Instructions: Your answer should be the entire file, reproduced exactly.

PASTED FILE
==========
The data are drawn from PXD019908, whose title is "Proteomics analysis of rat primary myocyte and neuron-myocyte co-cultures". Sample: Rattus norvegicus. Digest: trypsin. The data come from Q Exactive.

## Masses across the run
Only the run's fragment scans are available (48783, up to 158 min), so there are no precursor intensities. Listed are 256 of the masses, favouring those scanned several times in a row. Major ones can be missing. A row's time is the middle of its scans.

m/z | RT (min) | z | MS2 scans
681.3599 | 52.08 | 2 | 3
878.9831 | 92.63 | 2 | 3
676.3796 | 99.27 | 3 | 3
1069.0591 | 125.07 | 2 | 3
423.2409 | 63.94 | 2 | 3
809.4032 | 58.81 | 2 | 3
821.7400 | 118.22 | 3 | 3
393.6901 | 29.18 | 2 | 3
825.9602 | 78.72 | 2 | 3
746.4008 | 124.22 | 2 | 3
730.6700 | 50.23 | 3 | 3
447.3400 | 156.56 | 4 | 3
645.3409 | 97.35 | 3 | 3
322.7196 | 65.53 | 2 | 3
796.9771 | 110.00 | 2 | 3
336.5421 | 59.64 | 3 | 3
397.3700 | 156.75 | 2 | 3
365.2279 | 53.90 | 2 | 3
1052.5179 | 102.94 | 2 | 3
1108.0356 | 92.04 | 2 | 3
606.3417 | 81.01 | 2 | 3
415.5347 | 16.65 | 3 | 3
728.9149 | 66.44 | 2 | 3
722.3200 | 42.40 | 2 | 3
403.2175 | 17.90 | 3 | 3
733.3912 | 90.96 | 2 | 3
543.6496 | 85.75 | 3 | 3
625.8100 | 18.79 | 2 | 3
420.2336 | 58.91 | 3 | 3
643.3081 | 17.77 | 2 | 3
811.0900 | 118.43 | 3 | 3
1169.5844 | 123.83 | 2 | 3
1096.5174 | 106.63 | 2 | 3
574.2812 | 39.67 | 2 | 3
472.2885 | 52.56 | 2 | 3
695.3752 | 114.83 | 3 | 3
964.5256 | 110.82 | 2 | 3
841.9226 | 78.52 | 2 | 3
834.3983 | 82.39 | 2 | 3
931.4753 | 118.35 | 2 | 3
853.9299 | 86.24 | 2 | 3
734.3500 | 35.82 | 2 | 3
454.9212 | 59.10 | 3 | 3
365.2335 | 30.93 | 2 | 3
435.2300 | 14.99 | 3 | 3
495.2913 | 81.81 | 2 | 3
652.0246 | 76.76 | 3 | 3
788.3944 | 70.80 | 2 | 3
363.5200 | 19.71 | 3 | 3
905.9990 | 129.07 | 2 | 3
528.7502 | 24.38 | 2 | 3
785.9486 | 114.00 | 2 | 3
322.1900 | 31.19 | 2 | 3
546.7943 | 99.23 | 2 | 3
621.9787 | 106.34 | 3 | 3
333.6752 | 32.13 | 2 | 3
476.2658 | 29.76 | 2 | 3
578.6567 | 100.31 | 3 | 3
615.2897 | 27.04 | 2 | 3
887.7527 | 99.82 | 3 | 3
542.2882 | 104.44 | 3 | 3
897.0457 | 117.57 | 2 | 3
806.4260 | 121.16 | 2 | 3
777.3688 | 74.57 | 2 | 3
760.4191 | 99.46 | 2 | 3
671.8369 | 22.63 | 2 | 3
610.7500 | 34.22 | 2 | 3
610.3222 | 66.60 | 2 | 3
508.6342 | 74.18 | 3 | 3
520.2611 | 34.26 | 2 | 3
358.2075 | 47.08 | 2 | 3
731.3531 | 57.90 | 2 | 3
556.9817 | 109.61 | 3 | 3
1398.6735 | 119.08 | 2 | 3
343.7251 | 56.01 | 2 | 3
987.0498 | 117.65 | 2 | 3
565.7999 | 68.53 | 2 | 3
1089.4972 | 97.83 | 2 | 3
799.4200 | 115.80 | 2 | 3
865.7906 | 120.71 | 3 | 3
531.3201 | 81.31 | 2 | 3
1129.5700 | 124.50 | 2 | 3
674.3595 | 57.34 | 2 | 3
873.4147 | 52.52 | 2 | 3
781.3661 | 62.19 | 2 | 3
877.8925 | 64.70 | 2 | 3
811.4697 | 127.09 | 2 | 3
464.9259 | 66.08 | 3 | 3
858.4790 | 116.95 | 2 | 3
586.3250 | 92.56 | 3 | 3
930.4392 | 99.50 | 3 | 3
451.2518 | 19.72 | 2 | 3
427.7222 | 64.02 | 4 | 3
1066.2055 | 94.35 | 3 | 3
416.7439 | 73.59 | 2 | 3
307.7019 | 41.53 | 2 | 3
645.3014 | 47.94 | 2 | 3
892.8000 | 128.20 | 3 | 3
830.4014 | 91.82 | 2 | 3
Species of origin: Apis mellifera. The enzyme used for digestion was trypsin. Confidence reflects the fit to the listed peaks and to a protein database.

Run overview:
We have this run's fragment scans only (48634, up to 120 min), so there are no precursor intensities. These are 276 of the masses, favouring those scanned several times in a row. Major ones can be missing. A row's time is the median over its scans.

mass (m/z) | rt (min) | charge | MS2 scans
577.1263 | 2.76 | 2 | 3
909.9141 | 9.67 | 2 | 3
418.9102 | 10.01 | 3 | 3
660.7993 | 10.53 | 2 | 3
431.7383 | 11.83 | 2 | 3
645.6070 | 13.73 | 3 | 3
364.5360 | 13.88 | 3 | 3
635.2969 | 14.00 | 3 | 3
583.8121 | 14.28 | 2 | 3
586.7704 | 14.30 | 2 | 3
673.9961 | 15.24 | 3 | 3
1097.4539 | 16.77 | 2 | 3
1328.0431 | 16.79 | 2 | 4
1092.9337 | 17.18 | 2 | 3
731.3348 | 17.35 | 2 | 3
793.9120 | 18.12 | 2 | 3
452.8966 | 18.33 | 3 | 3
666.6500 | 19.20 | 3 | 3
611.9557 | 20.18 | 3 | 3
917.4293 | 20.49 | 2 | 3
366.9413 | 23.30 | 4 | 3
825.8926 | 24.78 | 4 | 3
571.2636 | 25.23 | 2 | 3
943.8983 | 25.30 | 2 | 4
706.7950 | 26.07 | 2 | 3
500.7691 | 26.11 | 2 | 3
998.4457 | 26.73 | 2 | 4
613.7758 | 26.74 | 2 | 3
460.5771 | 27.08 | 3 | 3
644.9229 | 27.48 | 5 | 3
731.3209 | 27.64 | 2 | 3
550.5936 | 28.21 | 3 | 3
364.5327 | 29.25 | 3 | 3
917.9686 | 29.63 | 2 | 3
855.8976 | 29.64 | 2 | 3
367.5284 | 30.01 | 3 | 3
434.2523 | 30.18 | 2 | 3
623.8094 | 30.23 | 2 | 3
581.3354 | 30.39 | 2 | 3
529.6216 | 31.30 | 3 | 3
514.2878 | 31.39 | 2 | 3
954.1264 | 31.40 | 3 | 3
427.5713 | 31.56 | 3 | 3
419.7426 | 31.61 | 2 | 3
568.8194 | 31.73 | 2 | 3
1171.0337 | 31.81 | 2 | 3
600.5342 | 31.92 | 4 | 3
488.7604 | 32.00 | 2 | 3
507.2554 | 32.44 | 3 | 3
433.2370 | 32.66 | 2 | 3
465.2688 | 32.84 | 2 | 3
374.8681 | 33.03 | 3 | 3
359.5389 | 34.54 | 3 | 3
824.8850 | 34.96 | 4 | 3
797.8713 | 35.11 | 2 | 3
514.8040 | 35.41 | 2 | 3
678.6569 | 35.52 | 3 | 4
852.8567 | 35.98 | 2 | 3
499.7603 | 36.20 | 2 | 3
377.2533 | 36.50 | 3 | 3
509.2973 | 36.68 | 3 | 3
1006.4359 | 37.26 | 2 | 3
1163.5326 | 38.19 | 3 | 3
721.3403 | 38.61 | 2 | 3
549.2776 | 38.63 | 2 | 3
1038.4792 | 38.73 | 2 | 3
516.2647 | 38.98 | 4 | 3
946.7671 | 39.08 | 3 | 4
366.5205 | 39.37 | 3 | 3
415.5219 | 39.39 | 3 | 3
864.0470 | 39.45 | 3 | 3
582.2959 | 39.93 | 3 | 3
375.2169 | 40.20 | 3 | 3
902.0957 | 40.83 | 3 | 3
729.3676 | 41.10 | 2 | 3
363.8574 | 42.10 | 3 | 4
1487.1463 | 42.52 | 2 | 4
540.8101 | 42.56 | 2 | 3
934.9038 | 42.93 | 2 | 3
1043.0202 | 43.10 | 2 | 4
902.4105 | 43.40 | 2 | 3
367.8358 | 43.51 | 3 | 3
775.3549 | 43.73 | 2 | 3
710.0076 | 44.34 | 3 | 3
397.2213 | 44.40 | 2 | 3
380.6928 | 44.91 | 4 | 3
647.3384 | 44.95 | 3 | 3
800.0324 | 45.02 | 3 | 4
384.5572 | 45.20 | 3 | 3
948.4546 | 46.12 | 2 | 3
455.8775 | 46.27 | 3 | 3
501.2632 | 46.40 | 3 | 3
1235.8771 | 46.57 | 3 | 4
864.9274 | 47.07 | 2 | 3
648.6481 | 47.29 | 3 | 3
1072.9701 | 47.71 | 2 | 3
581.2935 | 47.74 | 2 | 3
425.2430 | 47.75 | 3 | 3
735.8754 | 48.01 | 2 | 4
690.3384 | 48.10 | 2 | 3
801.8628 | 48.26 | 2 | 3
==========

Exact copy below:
The data are drawn from PXD019908, whose title is "Proteomics analysis of rat primary myocyte and neuron-myocyte co-cultures". Sample: Rattus norvegicus. Digest: trypsin. The data come from Q Exactive.

## Masses across the run
Only the run's fragment scans are available (48783, up to 158 min), so there are no precursor intensities. Listed are 256 of the masses, favouring those scanned several times in a row. Major ones can be missing. A row's time is the middle of its scans.

m/z | RT (min) | z | MS2 scans
681.3599 | 52.08 | 2 | 3
878.9831 | 92.63 | 2 | 3
676.3796 | 99.27 | 3 | 3
1069.0591 | 125.07 | 2 | 3
423.2409 | 63.94 | 2 | 3
809.4032 | 58.81 | 2 | 3
821.7400 | 118.22 | 3 | 3
393.6901 | 29.18 | 2 | 3
825.9602 | 78.72 | 2 | 3
746.4008 | 124.22 | 2 | 3
730.6700 | 50.23 | 3 | 3
447.3400 | 156.56 | 4 | 3
645.3409 | 97.35 | 3 | 3
322.7196 | 65.53 | 2 | 3
796.9771 | 110.00 | 2 | 3
336.5421 | 59.64 | 3 | 3
397.3700 | 156.75 | 2 | 3
365.2279 | 53.90 | 2 | 3
1052.5179 | 102.94 | 2 | 3
1108.0356 | 92.04 | 2 | 3
606.3417 | 81.01 | 2 | 3
415.5347 | 16.65 | 3 | 3
728.9149 | 66.44 | 2 | 3
722.3200 | 42.40 | 2 | 3
403.2175 | 17.90 | 3 | 3
733.3912 | 90.96 | 2 | 3
543.6496 | 85.75 | 3 | 3
625.8100 | 18.79 | 2 | 3
420.2336 | 58.91 | 3 | 3
643.3081 | 17.77 | 2 | 3
811.0900 | 118.43 | 3 | 3
1169.5844 | 123.83 | 2 | 3
1096.5174 | 106.63 | 2 | 3
574.2812 | 39.67 | 2 | 3
472.2885 | 52.56 | 2 | 3
695.3752 | 114.83 | 3 | 3
964.5256 | 110.82 | 2 | 3
841.9226 | 78.52 | 2 | 3
834.3983 | 82.39 | 2 | 3
931.4753 | 118.35 | 2 | 3
853.9299 | 86.24 | 2 | 3
734.3500 | 35.82 | 2 | 3
454.9212 | 59.10 | 3 | 3
365.2335 | 30.93 | 2 | 3
435.2300 | 14.99 | 3 | 3
495.2913 | 81.81 | 2 | 3
652.0246 | 76.76 | 3 | 3
788.3944 | 70.80 | 2 | 3
363.5200 | 19.71 | 3 | 3
905.9990 | 129.07 | 2 | 3
528.7502 | 24.38 | 2 | 3
785.9486 | 114.00 | 2 | 3
322.1900 | 31.19 | 2 | 3
546.7943 | 99.23 | 2 | 3
621.9787 | 106.34 | 3 | 3
333.6752 | 32.13 | 2 | 3
476.2658 | 29.76 | 2 | 3
578.6567 | 100.31 | 3 | 3
615.2897 | 27.04 | 2 | 3
887.7527 | 99.82 | 3 | 3
542.2882 | 104.44 | 3 | 3
897.0457 | 117.57 | 2 | 3
806.4260 | 121.16 | 2 | 3
777.3688 | 74.57 | 2 | 3
760.4191 | 99.46 | 2 | 3
671.8369 | 22.63 | 2 | 3
610.7500 | 34.22 | 2 | 3
610.3222 | 66.60 | 2 | 3
508.6342 | 74.18 | 3 | 3
520.2611 | 34.26 | 2 | 3
358.2075 | 47.08 | 2 | 3
731.3531 | 57.90 | 2 | 3
556.9817 | 109.61 | 3 | 3
1398.6735 | 119.08 | 2 | 3
343.7251 | 56.01 | 2 | 3
987.0498 | 117.65 | 2 | 3
565.7999 | 68.53 | 2 | 3
1089.4972 | 97.83 | 2 | 3
799.4200 | 115.80 | 2 | 3
865.7906 | 120.71 | 3 | 3
531.3201 | 81.31 | 2 | 3
1129.5700 | 124.50 | 2 | 3
674.3595 | 57.34 | 2 | 3
873.4147 | 52.52 | 2 | 3
781.3661 | 62.19 | 2 | 3
877.8925 | 64.70 | 2 | 3
811.4697 | 127.09 | 2 | 3
464.9259 | 66.08 | 3 | 3
858.4790 | 116.95 | 2 | 3
586.3250 | 92.56 | 3 | 3
930.4392 | 99.50 | 3 | 3
451.2518 | 19.72 | 2 | 3
427.7222 | 64.02 | 4 | 3
1066.2055 | 94.35 | 3 | 3
416.7439 | 73.59 | 2 | 3
307.7019 | 41.53 | 2 | 3
645.3014 | 47.94 | 2 | 3
892.8000 | 128.20 | 3 | 3
830.4014 | 91.82 | 2 | 3
Species of origin: Apis mellifera. The enzyme used for digestion was trypsin. Confidence reflects the fit to the listed peaks and to a protein database.

Run overview:
We have this run's fragment scans only (48634, up to 120 min), so there are no precursor intensities. These are 276 of the masses, favouring those scanned several times in a row. Major ones can be missing. A row's time is the median over its scans.

mass (m/z) | rt (min) | charge | MS2 scans
577.1263 | 2.76 | 2 | 3
909.9141 | 9.67 | 2 | 3
418.9102 | 10.01 | 3 | 3
660.7993 | 10.53 | 2 | 3
431.7383 | 11.83 | 2 | 3
645.6070 | 13.73 | 3 | 3
364.5360 | 13.88 | 3 | 3
635.2969 | 14.00 | 3 | 3
583.8121 | 14.28 | 2 | 3
586.7704 | 14.30 | 2 | 3
673.9961 | 15.24 | 3 | 3
1097.4539 | 16.77 | 2 | 3
1328.0431 | 16.79 | 2 | 4
1092.9337 | 17.18 | 2 | 3
731.3348 | 17.35 | 2 | 3
793.9120 | 18.12 | 2 | 3
452.8966 | 18.33 | 3 | 3
666.6500 | 19.20 | 3 | 3
611.9557 | 20.18 | 3 | 3
917.4293 | 20.49 | 2 | 3
366.9413 | 23.30 | 4 | 3
825.8926 | 24.78 | 4 | 3
571.2636 | 25.23 | 2 | 3
943.8983 | 25.30 | 2 | 4
706.7950 | 26.07 | 2 | 3
500.7691 | 26.11 | 2 | 3
998.4457 | 26.73 | 2 | 4
613.7758 | 26.74 | 2 | 3
460.5771 | 27.08 | 3 | 3
644.9229 | 27.48 | 5 | 3
731.3209 | 27.64 | 2 | 3
550.5936 | 28.21 | 3 | 3
364.5327 | 29.25 | 3 | 3
917.9686 | 29.63 | 2 | 3
855.8976 | 29.64 | 2 | 3
367.5284 | 30.01 | 3 | 3
434.2523 | 30.18 | 2 | 3
623.8094 | 30.23 | 2 | 3
581.3354 | 30.39 | 2 | 3
529.6216 | 31.30 | 3 | 3
514.2878 | 31.39 | 2 | 3
954.1264 | 31.40 | 3 | 3
427.5713 | 31.56 | 3 | 3
419.7426 | 31.61 | 2 | 3
568.8194 | 31.73 | 2 | 3
1171.0337 | 31.81 | 2 | 3
600.5342 | 31.92 | 4 | 3
488.7604 | 32.00 | 2 | 3
507.2554 | 32.44 | 3 | 3
433.2370 | 32.66 | 2 | 3
465.2688 | 32.84 | 2 | 3
374.8681 | 33.03 | 3 | 3
359.5389 | 34.54 | 3 | 3
824.8850 | 34.96 | 4 | 3
797.8713 | 35.11 | 2 | 3
514.8040 | 35.41 | 2 | 3
678.6569 | 35.52 | 3 | 4
852.8567 | 35.98 | 2 | 3
499.7603 | 36.20 | 2 | 3
377.2533 | 36.50 | 3 | 3
509.2973 | 36.68 | 3 | 3
1006.4359 | 37.26 | 2 | 3
1163.5326 | 38.19 | 3 | 3
721.3403 | 38.61 | 2 | 3
549.2776 | 38.63 | 2 | 3
1038.4792 | 38.73 | 2 | 3
516.2647 | 38.98 | 4 | 3
946.7671 | 39.08 | 3 | 4
366.5205 | 39.37 | 3 | 3
415.5219 | 39.39 | 3 | 3
864.0470 | 39.45 | 3 | 3
582.2959 | 39.93 | 3 | 3
375.2169 | 40.20 | 3 | 3
902.0957 | 40.83 | 3 | 3
729.3676 | 41.10 | 2 | 3
363.8574 | 42.10 | 3 | 4
1487.1463 | 42.52 | 2 | 4
540.8101 | 42.56 | 2 | 3
934.9038 | 42.93 | 2 | 3
1043.0202 | 43.10 | 2 | 4
902.4105 | 43.40 | 2 | 3
367.8358 | 43.51 | 3 | 3
775.3549 | 43.73 | 2 | 3
710.0076 | 44.34 | 3 | 3
397.2213 | 44.40 | 2 | 3
380.6928 | 44.91 | 4 | 3
647.3384 | 44.95 | 3 | 3
800.0324 | 45.02 | 3 | 4
384.5572 | 45.20 | 3 | 3
948.4546 | 46.12 | 2 | 3
455.8775 | 46.27 | 3 | 3
501.2632 | 46.40 | 3 | 3
1235.8771 | 46.57 | 3 | 4
864.9274 | 47.07 | 2 | 3
648.6481 | 47.29 | 3 | 3
1072.9701 | 47.71 | 2 | 3
581.2935 | 47.74 | 2 | 3
425.2430 | 47.75 | 3 | 3
735.8754 | 48.01 | 2 | 4
690.3384 | 48.10 | 2 | 3
801.8628 | 48.26 | 2 | 3